This is not just an academic issue, Eisenberg says. "We know that more than 80 percent of high school students turn to the Internet first when they do research. People use the popular search engines because they are easy to use. Our goal is to develop tools that are equally easy, but also establish criteria for returning information that is highly credible."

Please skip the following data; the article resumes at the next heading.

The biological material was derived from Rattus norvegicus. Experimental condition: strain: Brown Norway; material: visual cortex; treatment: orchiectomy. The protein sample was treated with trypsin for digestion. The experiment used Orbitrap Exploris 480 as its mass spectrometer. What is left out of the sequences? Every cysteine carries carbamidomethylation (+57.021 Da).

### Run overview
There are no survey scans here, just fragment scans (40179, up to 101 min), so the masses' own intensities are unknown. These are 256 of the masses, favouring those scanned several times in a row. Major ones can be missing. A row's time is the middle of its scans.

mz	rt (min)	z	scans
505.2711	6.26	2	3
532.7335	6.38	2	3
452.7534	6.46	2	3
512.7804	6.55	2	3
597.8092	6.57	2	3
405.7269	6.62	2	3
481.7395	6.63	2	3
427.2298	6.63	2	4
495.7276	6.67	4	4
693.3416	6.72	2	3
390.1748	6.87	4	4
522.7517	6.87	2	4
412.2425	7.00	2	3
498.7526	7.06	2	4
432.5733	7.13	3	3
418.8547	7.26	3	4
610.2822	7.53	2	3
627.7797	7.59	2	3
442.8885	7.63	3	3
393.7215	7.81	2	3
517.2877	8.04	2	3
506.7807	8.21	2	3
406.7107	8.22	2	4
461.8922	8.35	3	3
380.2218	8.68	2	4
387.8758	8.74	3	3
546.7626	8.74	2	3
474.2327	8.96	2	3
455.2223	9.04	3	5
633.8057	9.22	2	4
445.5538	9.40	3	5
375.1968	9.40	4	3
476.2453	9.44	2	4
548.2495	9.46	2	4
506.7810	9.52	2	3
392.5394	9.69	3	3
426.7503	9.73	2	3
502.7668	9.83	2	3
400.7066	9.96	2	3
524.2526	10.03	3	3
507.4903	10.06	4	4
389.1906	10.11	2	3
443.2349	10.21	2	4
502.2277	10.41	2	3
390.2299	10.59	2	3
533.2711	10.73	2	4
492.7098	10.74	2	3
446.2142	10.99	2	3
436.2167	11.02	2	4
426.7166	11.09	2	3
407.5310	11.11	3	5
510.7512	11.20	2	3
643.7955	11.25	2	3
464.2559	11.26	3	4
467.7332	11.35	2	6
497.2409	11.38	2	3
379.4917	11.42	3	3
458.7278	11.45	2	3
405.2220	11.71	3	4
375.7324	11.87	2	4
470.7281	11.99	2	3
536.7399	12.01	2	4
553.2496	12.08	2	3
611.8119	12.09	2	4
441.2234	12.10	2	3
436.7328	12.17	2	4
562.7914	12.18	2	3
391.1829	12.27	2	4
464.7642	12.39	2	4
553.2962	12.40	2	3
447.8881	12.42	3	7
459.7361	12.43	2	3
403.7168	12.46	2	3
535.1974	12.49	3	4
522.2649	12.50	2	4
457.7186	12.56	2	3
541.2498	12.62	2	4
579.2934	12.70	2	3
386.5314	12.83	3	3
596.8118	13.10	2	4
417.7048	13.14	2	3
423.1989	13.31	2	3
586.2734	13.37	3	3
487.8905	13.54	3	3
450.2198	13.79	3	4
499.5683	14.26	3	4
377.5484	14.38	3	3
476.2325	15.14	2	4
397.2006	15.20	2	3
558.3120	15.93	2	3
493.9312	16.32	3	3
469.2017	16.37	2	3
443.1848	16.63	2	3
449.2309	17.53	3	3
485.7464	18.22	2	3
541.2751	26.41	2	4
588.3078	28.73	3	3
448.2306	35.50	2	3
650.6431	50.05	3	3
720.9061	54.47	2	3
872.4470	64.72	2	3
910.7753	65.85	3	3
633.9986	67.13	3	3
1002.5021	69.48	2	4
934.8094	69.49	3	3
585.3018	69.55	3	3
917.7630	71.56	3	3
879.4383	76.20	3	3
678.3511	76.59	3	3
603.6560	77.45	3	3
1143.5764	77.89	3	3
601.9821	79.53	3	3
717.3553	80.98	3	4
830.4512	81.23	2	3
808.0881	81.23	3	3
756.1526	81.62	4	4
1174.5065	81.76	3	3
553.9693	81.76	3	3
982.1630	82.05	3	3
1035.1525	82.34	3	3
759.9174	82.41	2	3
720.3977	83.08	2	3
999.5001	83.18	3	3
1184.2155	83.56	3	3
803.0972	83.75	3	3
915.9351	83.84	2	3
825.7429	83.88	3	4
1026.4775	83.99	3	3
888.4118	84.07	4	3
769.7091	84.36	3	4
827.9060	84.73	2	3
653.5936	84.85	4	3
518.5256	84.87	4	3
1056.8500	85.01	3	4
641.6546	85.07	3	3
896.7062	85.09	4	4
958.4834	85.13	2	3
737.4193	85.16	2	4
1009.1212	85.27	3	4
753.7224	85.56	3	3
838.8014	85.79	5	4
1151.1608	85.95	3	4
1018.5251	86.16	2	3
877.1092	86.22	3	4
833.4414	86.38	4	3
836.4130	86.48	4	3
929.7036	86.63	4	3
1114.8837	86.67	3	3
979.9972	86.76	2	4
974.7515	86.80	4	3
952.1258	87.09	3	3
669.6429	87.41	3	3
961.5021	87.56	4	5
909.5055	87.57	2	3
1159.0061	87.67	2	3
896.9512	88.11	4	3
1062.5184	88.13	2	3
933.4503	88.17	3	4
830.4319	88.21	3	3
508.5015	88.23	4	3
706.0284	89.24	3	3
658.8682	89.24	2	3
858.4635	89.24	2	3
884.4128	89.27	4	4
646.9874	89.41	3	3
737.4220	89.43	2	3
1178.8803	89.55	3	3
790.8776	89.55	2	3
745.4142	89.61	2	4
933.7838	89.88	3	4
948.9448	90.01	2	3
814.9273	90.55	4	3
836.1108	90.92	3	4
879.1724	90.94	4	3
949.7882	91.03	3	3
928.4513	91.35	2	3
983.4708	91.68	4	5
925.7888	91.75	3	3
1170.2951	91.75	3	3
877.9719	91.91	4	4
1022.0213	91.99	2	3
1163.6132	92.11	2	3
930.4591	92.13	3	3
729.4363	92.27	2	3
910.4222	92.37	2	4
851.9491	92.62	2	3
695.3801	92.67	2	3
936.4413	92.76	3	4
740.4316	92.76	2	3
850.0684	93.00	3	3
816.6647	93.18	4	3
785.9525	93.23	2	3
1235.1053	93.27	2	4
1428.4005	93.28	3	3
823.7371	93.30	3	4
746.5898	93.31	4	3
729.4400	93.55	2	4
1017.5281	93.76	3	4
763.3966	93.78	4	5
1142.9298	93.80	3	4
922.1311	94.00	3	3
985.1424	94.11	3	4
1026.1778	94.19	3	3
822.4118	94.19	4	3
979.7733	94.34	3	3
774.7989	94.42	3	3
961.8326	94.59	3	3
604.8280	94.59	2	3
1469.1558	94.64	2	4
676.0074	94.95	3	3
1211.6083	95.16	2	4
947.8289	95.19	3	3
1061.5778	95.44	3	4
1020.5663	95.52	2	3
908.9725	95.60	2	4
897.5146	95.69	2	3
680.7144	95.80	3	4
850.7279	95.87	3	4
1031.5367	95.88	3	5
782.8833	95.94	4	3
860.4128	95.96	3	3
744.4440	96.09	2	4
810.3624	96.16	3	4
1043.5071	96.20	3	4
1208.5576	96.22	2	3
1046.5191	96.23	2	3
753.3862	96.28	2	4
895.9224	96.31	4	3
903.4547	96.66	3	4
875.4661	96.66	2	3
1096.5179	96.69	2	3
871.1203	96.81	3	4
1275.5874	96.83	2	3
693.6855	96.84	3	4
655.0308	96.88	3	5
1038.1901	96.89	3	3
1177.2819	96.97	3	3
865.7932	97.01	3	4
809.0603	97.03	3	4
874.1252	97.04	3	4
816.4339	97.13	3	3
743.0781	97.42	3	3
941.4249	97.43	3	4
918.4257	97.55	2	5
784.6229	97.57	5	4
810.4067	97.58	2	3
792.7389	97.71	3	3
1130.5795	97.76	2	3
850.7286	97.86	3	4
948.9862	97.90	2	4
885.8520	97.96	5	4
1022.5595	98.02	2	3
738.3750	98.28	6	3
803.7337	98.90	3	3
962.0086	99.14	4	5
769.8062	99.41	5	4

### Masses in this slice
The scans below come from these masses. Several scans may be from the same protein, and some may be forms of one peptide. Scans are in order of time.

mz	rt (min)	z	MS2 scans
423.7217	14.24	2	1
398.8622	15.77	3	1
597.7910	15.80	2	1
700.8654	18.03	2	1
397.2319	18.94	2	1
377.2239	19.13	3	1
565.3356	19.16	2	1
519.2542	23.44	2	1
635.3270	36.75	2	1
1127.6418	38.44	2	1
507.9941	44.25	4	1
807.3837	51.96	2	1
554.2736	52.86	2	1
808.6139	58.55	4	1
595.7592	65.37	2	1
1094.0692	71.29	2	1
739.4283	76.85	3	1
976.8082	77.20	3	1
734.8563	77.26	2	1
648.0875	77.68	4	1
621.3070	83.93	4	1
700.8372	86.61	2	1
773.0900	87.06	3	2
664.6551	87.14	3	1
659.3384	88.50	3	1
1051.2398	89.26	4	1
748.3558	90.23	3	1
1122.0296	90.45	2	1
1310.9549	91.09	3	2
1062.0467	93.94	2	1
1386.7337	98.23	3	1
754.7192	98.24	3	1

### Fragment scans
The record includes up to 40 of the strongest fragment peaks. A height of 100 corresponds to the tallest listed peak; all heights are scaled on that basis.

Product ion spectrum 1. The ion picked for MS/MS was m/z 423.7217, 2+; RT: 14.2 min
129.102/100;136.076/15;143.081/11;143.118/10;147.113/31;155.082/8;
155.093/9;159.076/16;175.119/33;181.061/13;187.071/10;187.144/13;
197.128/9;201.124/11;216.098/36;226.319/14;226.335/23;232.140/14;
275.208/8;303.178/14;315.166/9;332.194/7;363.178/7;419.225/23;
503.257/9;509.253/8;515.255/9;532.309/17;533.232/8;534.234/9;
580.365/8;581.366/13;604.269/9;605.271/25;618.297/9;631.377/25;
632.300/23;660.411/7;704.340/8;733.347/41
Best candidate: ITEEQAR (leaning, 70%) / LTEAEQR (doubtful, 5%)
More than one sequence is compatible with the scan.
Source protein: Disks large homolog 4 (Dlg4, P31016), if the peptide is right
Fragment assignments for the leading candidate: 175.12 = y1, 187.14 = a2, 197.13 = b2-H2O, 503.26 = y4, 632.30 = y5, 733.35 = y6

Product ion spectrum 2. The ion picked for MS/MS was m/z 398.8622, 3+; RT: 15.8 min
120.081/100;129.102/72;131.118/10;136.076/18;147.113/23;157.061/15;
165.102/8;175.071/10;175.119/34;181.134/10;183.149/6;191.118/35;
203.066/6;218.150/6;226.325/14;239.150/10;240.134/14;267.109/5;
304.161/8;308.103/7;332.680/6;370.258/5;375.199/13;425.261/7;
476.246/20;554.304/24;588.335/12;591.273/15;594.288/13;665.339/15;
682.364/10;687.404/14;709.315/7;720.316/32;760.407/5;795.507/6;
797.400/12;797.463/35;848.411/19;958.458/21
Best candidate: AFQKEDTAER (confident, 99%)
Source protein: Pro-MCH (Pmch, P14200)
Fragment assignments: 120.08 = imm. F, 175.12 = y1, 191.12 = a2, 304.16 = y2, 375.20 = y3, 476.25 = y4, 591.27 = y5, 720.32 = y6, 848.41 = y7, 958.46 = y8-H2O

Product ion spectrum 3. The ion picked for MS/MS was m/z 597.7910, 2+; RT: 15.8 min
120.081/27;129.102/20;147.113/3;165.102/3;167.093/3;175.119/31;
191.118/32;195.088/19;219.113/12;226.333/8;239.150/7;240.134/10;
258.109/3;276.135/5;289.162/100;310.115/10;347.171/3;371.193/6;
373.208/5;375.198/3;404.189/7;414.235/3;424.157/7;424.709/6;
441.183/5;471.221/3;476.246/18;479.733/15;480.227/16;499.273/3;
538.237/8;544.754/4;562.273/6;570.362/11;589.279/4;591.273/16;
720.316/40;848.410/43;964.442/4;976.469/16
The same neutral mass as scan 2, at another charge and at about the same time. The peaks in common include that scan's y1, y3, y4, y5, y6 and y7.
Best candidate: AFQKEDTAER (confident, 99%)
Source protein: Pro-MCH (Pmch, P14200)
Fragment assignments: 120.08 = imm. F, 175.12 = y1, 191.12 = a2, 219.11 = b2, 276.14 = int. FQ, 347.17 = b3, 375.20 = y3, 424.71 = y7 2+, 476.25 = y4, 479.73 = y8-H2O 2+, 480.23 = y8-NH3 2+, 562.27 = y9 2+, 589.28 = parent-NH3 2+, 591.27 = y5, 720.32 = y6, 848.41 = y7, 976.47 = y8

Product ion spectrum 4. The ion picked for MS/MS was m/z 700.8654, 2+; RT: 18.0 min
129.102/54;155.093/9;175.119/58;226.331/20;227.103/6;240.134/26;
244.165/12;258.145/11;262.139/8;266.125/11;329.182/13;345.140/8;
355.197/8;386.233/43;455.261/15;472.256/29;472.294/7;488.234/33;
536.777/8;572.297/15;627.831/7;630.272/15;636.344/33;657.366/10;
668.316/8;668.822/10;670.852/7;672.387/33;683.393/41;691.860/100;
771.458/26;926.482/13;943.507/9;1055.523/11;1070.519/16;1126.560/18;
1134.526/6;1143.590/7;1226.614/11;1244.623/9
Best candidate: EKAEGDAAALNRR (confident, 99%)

As examples of highly credible information, Eisenberg cited the digital reference services developed by libraries around the country, the Internet Public Library, and the Ask-a-Mathematician site, maintained by the Millennium Mathematics Project. "If we mine those sites that librarians and professionals in a variety of fields use, they might outperform conventional searches in terms of credibility," he says. Eisenberg and Lankes intend to collaborate with a variety of experts in the information field, including those conducting research at private corporations. "There are a lot of people interested in issues of Internet credibility, but to date there hasn't been a lot of collaboration. We're out to change that."